"I am a young professional making between $150-200k annually. I've only been working a year, but have already saved close to half my yearly salary. I want to start putting that money into some sort of investment account, but I've heard that 401ks may no longer be a very good investment choice, so I am trying to decide what type of investment I should get into."
Congratulations on your early success! I wanted to address the comment you made that you heard that 401k's may no longer be a good investment choice. 401k's themselves offer the benefit of being able to defer taxes and potentially earn an employer match in addition to your own contributions. 401k's themselves are NOT investments. They are terrific accounts for delaying paying taxes and allow you to earn more growth on money that you should have had to pay in taxes. With the amount of money you are earning and saving, you should strongly consider using a 401k to shelter up to $18,000 per year. Of course, this money should be set aside and used to fund your retirement and not other future needs.
When you say, “401ks may no longer be a very good investment choice,” you may be referring to the fact that some 401k's are charging fees simply for having your money invested with them. I certainly agree that this is not in an investor's best interest and that this would weigh heavily on whether I choose or would recommend participation in a particular 401k. I do not know what percentage of 401k's are structured this way, but having participated in four different 401k's myself, none charged these outrageous fees. Bottom line--before ruling out participating in your company's 401k make sure you understand whether they are charging these fees or not.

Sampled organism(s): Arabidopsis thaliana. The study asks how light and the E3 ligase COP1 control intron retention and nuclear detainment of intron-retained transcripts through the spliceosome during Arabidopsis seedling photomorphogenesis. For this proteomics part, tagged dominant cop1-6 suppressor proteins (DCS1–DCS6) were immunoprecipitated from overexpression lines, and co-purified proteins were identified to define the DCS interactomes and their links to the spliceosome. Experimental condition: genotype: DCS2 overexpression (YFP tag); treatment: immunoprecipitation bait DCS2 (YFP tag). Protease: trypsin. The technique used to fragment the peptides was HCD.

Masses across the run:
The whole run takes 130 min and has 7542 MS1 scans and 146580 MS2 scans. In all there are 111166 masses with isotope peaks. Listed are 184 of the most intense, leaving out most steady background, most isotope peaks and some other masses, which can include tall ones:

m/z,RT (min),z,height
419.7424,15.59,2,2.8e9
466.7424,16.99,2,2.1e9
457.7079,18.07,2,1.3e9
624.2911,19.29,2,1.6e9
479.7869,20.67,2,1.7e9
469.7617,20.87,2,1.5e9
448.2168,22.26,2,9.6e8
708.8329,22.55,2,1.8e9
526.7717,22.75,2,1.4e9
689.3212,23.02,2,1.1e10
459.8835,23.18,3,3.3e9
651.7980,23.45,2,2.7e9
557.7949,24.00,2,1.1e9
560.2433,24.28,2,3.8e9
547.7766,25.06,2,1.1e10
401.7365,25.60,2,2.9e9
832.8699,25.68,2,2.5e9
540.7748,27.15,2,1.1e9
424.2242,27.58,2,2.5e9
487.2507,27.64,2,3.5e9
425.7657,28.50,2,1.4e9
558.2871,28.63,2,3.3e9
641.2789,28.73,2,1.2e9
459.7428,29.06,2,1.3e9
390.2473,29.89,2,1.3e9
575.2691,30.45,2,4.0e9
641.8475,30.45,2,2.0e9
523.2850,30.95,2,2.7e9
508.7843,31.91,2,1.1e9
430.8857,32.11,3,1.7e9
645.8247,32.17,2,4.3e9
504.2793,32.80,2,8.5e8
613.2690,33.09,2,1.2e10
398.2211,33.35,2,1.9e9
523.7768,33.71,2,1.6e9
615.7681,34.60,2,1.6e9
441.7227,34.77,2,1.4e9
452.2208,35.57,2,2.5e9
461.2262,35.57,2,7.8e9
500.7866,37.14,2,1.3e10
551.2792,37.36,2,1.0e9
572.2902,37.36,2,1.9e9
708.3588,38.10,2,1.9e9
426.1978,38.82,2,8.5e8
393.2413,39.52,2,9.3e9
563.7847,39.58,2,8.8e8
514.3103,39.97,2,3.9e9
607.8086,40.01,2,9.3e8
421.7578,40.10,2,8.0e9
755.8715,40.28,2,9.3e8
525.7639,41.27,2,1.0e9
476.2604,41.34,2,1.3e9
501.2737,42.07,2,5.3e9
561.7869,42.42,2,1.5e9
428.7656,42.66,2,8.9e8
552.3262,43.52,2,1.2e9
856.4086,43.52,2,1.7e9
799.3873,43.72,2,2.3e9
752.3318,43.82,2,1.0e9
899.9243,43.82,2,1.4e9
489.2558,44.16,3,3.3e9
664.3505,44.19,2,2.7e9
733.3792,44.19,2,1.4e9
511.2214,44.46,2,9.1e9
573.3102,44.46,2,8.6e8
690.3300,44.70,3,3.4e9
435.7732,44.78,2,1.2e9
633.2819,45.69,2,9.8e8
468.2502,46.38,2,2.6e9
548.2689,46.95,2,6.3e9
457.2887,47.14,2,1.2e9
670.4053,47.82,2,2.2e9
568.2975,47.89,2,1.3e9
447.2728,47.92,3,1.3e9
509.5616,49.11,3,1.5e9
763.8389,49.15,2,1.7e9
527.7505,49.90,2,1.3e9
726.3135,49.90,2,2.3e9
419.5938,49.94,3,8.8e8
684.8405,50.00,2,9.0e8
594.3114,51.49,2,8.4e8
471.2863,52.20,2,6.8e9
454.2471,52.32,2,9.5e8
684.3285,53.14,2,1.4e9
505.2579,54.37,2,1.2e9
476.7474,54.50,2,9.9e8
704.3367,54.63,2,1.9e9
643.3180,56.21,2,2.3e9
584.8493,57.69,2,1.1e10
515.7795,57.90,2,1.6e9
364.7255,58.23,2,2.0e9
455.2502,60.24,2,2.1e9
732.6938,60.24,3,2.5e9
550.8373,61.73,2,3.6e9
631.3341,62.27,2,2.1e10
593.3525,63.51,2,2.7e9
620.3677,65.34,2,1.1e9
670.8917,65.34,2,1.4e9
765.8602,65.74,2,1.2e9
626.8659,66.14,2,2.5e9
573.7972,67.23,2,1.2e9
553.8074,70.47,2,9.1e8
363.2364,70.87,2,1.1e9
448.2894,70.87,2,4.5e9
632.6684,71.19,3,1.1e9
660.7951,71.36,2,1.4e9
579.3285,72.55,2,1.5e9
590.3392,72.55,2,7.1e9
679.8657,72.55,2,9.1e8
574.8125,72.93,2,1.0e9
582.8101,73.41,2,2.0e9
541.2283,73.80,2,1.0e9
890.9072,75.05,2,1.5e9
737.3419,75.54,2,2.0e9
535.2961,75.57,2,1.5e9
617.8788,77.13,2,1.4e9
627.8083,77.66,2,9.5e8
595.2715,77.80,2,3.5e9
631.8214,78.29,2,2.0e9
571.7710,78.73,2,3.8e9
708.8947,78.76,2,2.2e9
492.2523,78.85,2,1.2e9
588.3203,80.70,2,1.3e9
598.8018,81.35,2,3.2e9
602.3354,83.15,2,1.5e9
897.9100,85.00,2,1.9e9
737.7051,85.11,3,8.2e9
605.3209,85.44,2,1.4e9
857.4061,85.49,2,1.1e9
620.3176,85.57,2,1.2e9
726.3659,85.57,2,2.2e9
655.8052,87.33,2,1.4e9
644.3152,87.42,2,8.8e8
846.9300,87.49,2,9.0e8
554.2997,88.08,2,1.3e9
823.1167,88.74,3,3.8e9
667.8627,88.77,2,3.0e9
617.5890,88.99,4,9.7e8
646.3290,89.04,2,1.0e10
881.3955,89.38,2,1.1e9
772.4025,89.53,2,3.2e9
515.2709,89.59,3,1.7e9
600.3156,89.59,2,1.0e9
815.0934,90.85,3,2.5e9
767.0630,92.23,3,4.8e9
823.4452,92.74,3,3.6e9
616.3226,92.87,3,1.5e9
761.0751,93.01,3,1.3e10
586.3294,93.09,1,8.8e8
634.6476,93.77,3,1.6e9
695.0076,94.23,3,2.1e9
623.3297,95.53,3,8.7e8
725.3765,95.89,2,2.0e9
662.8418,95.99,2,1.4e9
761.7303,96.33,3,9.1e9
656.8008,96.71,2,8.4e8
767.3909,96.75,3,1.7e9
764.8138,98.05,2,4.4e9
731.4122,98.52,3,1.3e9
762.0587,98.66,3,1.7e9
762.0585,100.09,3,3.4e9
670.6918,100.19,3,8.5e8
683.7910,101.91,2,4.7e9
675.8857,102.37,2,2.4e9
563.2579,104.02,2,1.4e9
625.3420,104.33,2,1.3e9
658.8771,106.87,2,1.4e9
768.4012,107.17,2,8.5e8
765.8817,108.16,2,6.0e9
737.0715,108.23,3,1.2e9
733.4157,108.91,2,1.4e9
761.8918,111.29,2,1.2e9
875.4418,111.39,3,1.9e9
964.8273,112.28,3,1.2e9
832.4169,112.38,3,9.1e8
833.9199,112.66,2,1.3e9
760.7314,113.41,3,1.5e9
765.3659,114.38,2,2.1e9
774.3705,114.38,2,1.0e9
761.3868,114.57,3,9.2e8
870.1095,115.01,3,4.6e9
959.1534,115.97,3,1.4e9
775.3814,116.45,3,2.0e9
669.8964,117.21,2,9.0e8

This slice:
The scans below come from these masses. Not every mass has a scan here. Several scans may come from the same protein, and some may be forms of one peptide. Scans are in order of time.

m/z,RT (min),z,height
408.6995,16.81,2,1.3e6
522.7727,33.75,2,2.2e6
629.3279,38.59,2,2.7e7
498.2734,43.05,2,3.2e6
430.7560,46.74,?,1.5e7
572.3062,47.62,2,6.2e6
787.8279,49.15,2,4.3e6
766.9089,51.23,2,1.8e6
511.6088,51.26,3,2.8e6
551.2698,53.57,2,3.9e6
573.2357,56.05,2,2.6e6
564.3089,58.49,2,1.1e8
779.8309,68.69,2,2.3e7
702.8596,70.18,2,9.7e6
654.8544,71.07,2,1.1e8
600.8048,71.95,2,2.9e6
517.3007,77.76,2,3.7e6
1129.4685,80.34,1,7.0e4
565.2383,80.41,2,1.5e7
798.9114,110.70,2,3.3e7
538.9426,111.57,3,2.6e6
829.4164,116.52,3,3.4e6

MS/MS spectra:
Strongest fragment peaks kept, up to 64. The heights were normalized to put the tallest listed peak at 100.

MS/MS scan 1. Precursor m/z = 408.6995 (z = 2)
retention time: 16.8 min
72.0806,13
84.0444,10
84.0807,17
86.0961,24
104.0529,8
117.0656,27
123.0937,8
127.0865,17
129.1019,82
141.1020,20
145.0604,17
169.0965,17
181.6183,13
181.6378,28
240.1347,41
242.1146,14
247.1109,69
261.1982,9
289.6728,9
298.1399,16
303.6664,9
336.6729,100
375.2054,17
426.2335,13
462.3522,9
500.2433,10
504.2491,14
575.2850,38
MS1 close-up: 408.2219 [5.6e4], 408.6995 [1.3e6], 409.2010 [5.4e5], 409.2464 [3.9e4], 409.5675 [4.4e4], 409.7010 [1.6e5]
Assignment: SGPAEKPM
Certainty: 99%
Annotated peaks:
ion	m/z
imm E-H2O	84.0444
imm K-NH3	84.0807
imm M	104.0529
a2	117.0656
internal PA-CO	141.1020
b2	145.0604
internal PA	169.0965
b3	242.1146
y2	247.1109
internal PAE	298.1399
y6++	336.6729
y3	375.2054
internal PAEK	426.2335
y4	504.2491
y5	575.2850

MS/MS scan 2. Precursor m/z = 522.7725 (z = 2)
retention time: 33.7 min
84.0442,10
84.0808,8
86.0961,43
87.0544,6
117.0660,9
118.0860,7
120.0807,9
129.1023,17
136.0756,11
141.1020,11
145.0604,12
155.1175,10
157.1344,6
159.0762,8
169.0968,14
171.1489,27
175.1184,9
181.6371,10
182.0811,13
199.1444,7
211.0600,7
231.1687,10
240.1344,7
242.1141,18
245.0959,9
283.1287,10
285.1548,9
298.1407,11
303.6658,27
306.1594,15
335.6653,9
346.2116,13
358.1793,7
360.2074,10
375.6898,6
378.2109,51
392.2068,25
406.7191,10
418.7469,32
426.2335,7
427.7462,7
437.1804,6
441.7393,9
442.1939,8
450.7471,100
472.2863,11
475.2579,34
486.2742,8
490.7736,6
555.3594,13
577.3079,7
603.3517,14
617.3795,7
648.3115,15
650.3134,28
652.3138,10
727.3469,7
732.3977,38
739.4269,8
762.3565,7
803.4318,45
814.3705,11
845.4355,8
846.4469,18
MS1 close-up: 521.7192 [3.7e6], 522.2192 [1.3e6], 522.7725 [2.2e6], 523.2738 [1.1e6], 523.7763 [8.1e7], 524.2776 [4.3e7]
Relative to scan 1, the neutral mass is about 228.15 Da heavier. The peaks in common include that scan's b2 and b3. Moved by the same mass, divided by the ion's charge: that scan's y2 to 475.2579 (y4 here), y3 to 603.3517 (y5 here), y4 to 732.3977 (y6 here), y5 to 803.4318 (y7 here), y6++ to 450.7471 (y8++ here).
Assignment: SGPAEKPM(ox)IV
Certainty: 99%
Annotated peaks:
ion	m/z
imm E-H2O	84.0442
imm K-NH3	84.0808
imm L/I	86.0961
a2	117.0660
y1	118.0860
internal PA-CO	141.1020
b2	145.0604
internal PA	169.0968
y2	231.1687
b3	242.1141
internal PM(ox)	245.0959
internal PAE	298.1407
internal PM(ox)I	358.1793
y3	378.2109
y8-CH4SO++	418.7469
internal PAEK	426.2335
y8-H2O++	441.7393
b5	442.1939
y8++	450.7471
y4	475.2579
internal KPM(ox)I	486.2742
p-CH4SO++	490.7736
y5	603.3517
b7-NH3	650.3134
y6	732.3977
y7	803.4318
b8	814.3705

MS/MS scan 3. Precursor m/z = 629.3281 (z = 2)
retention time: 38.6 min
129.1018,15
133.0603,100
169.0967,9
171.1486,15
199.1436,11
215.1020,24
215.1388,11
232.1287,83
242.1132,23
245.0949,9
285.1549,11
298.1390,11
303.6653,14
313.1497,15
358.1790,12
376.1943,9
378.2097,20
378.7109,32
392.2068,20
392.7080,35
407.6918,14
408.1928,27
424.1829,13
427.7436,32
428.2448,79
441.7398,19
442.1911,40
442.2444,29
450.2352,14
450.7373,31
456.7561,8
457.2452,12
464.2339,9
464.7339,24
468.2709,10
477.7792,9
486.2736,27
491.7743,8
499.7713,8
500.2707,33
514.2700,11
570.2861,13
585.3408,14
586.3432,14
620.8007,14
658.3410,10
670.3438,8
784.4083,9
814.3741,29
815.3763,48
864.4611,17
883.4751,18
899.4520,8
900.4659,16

Within 401k's, there are investment options usually in the form of mutual funds. These mutual funds are investments and some may be "good" and others "bad" investments. It is possible that a 401k does not have any "good" investments and that a particular 401k "may no longer be a good investment choice". Keep in mind that not every investment choice needs to be "good" you just need to have access to some that fit your investment strategy and most will have at least some attractive funds that you can work with. As long as there are some, you should contribute to your 401k and invest in those funds that fit your strategy.
You have done a great job of living well within your means and saving a significant amount of your income. You are already in a high tax bracket and are nearing the $200,000 limit that will impact how your investments are taxed as well. It is very important that you put together a strategy that leverages, 401k's and IRA's in conjunction with taxable accounts in a systematic way to achieve long term growth and reduce your current tax burden. The decisions you make can have a much more significant impact given your income levels than those that do not earn as much especially given the additional Medicare surtax that you may affect you.